Project Title

Effect of typical and atypical antipsychotics on the 40 Hz auditory steady-state response

Authors' Affiliations

Muhammad U. Raza is the first author and the person completing registration. Muhammad U. Raza, Biomedical Sciences Ph.D. program, Quillen college of medicine, East Tennessee State University, Johnson City, TN. Rorie Dakota, Department of Pharmaceutical Sciences, Bill Gatton College of Pharmacy, East Tennessee State University, Johnson City, TN. Michael Makki, Department of Pharmaceutical Sciences, Bill Gatton College of Pharmacy, East Tennessee State University, Johnson City, TN. Sydney Faith Tabor, Department of Pharmaceutical Sciences, Bill Gatton College of Pharmacy, East Tennessee State University, Johnson City, TN. Caige Gaylon Plsek, Department of Pharmaceutical Sciences, Bill Gatton College of Pharmacy, East Tennessee State University, Johnson City, TN. Digavalli V. Sivarao, Department of Pharmaceutical Sciences, Bill Gatton College of Pharmacy, East Tennessee State University, Johnson City, TN.

Faculty Sponsor’s Department

Pharmaceutical Sciences

Type

Oral Competitive

Classification of First Author

Graduate Student-Doctoral

Project's Category

Nervous System

Abstract Text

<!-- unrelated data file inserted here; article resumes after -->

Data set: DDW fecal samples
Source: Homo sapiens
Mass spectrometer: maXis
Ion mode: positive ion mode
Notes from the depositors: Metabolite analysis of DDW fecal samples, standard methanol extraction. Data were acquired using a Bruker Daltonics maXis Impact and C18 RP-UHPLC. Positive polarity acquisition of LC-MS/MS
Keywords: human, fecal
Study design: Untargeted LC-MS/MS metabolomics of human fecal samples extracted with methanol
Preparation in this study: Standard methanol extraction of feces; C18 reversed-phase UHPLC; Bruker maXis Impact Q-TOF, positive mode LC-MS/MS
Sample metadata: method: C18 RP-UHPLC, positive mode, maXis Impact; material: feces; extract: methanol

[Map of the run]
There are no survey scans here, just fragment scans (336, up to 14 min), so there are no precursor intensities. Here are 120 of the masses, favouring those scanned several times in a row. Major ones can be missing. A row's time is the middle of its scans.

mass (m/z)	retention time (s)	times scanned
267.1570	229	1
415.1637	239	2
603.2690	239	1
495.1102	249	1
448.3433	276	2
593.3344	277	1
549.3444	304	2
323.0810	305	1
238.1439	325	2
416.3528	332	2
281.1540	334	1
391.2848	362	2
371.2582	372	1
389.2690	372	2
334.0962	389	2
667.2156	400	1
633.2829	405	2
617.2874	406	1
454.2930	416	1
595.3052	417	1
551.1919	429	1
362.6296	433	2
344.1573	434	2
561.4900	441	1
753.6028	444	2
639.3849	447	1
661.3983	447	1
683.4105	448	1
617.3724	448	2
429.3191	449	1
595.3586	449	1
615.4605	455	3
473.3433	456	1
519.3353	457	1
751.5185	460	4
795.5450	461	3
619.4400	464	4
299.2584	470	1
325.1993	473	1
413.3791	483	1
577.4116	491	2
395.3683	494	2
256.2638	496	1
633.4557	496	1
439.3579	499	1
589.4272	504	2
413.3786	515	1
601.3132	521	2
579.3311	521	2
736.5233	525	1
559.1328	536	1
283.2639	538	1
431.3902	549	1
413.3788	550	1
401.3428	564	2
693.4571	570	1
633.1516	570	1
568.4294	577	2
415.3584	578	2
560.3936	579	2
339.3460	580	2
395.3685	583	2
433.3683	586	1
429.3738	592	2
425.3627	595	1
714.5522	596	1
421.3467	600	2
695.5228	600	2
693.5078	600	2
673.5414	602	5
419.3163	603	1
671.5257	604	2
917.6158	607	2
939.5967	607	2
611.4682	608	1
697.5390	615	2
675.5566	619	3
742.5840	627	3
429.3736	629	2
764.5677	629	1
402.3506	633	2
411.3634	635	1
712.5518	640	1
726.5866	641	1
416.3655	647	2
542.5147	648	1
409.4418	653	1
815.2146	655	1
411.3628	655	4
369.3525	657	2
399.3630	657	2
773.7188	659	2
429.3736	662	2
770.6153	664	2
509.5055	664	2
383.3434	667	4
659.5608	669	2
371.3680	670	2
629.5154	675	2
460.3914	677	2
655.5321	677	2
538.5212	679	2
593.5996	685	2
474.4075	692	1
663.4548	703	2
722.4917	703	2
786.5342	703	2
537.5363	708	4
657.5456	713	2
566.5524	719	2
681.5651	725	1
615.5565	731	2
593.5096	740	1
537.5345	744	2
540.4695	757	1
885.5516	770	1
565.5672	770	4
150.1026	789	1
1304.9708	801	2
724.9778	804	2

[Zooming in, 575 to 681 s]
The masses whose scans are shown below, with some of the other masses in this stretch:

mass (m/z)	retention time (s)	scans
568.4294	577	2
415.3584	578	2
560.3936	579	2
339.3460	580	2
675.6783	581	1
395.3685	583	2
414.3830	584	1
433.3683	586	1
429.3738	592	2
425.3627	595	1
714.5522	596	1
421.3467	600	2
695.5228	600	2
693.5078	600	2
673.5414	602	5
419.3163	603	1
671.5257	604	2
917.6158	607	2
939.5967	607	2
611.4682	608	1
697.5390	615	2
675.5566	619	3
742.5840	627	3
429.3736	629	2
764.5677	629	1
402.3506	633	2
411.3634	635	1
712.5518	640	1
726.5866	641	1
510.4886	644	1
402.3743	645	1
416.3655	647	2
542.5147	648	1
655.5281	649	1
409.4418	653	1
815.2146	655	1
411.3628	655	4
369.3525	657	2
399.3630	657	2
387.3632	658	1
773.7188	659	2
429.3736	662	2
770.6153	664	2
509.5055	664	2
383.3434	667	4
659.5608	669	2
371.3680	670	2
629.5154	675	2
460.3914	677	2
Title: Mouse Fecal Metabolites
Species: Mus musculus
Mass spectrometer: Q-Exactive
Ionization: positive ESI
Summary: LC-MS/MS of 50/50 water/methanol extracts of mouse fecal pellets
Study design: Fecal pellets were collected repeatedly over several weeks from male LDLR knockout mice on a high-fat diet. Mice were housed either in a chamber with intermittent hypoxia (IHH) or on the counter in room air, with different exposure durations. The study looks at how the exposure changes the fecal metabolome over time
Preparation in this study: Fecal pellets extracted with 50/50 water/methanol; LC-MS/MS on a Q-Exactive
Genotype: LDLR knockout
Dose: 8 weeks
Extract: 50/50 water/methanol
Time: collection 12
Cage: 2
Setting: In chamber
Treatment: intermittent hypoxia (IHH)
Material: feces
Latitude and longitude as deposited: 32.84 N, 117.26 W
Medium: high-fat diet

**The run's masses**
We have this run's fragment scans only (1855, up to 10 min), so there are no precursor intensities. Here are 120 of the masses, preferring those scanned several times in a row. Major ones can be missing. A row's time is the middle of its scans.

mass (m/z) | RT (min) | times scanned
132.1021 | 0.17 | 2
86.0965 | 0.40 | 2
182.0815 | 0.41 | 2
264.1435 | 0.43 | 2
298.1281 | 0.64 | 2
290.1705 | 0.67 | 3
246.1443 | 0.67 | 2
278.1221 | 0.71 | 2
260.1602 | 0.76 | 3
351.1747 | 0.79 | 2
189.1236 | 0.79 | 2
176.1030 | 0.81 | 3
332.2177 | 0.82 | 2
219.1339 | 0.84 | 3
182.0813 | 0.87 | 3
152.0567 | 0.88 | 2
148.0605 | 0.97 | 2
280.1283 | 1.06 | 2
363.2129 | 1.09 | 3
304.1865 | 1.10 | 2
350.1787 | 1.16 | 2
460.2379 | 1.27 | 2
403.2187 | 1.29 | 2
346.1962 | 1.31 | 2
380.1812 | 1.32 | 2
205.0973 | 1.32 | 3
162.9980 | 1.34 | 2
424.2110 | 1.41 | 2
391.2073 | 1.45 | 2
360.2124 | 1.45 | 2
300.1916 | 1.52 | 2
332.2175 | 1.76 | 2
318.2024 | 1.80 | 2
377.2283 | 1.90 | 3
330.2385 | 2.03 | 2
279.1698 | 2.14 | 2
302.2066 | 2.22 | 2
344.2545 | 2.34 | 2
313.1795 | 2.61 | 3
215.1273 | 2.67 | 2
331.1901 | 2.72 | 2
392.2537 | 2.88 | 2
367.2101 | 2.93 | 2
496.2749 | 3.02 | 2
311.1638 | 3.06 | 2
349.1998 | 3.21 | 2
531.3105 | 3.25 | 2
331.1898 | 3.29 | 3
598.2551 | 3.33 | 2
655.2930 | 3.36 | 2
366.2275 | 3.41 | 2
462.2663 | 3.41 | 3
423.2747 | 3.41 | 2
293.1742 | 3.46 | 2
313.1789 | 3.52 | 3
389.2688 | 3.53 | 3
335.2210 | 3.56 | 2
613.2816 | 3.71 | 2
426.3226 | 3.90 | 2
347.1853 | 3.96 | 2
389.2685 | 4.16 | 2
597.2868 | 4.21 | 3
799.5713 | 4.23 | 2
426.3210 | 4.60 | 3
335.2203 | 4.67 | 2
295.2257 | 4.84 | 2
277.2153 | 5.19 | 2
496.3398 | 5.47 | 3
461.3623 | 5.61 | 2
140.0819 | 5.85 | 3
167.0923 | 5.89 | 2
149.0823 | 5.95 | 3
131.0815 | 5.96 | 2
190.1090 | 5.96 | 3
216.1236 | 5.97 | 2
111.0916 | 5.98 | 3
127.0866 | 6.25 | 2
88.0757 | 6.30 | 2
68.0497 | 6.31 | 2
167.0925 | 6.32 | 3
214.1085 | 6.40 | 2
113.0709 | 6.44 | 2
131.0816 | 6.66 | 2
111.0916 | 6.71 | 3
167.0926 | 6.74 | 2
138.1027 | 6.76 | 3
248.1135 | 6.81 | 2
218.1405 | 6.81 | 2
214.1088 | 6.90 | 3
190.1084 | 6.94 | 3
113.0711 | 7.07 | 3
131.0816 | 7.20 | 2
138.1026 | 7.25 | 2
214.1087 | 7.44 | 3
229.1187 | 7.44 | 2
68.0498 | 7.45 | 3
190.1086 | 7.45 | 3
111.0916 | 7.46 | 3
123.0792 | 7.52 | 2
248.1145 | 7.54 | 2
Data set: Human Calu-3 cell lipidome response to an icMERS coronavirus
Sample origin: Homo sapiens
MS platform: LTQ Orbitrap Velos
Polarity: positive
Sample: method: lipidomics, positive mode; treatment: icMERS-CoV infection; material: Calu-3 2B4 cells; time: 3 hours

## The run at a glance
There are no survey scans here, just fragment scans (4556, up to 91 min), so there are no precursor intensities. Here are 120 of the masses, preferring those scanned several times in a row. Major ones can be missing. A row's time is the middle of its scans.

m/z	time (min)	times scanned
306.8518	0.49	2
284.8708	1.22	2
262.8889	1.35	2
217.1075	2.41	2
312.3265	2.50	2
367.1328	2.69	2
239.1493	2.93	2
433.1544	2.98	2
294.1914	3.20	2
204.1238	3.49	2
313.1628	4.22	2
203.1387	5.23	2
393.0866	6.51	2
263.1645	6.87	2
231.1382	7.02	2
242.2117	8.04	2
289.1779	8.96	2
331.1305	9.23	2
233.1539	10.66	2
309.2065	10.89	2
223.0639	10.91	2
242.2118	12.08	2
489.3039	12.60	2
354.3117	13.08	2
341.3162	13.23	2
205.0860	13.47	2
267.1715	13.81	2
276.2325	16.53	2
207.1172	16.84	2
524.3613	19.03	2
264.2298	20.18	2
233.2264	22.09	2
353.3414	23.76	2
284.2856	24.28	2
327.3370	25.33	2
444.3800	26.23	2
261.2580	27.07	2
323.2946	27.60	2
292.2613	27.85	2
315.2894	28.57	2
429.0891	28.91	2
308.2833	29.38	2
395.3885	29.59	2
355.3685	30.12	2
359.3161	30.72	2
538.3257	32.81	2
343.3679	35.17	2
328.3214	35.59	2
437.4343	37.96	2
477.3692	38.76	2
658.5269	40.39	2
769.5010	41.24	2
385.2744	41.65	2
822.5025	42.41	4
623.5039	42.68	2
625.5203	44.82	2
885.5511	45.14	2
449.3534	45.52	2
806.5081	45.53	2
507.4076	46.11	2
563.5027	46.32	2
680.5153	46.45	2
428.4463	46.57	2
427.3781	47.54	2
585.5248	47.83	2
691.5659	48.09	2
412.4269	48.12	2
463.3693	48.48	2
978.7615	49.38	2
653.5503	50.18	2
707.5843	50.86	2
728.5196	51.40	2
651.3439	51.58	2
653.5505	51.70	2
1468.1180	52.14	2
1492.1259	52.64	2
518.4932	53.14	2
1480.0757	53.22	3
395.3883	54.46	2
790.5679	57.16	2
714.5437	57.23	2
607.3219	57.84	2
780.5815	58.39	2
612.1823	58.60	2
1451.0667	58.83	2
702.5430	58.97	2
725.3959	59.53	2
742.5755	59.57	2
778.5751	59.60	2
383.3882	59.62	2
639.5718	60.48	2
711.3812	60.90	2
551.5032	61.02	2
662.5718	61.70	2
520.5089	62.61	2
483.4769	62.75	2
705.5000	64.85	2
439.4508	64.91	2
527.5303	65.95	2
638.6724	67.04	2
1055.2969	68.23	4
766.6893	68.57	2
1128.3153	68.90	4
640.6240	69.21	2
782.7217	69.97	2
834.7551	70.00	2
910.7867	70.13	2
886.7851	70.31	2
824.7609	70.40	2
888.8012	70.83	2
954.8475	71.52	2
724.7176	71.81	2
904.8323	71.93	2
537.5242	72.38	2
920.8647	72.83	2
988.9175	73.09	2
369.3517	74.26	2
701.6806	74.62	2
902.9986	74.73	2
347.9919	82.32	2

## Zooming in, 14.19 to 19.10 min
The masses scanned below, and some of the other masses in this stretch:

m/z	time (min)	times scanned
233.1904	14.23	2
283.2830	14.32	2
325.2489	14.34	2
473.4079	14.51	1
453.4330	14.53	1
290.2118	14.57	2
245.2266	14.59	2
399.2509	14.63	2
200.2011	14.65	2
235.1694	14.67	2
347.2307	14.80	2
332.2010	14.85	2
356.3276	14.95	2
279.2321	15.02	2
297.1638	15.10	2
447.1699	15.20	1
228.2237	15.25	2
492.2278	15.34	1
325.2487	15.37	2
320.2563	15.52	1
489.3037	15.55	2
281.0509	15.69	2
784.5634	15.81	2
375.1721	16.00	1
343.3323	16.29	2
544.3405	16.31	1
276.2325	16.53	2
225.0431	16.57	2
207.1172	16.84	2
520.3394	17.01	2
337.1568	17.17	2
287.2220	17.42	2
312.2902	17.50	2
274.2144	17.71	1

Oscillations in the brain’s electrical potential, recorded through the technique of electroencephalography (EEG), reflect the ensemble activity of a large population of neurons. Auditory steady-state response (ASSR) is the time-locked entrainment in EEG to an auditory stimulus such as a train of clicks. ASSR to a 40 Hz (gamma frequency) click train is especially reduced in schizophrenia patients, reflecting the sensory processing deficits that impact real-world functional outcomes. Since the 40 Hz ASSR is demonstrable across species and is responsive to pharmacological treatments, it can be a translational biomarker for drug development studies. Prototypical antipsychotic drugs (APDs) like haloperidol and clozapine are examples of typical and atypical classes used to treat schizophrenia patients. While both are D2 receptor blockers, they have additional pharmacological effects that may differentiate them. Here, we investigated the acute effect of clozapine (atypical) or haloperidol (typical) on the 40 Hz ASSR, in two independent studies. The doses for the two drugs were chosen to reflect comparable in vivo D2 receptor occupancy. We used female Sprague-Dawley rats implanted with epidural EEG recording electrodes. In the first experiment, vehicle or clozapine 2.5, 5, and 10 mg/kg were administered (sc) and the 40 Hz ASSR paradigm (65 dB, 40 clicks for 1 second, 2-sec inter-stimulus interval) was used to record responses at 30, 60, 90 and 120 minutes post-drug. Resting-state EEG was recorded at 60 minutes post-treatment. Treatment effects were evaluated on the evoked power and phase-locking factor (PLF), a measure of trial-to-trial consistency of the 40 Hz ASSR. Clozapine improved both measures in a dose and time-dependent manner. Clozapine also tended to reduce the resting-state gamma (30-100 Hz) power, a hallmark of cortical noise. However, the effect was not significant (P>0.05). Next, we tested the effect of haloperidol on the 40 Hz ASSR. Doses of 0.02 mg/kg -0.08 mg/kg (sc) were evaluated at 30, 60, 90 and 120-minutes post-injection. Haloperidol failed to improve the 40 Hz ASSR (evoked power and PLF). Moreover, it had no discernible effect on the resting-state gamma. These results show that despite the comparable blockade of D2 receptors, the putative target for these APDs, clozapine, and haloperidol have different effects on the 40 Hz ASSR. We conclude that the effects of clozapine on 40 Hz ASSR may be unrelated to its affinity to D2 receptors and may be mediated through other pharmacological mechanisms.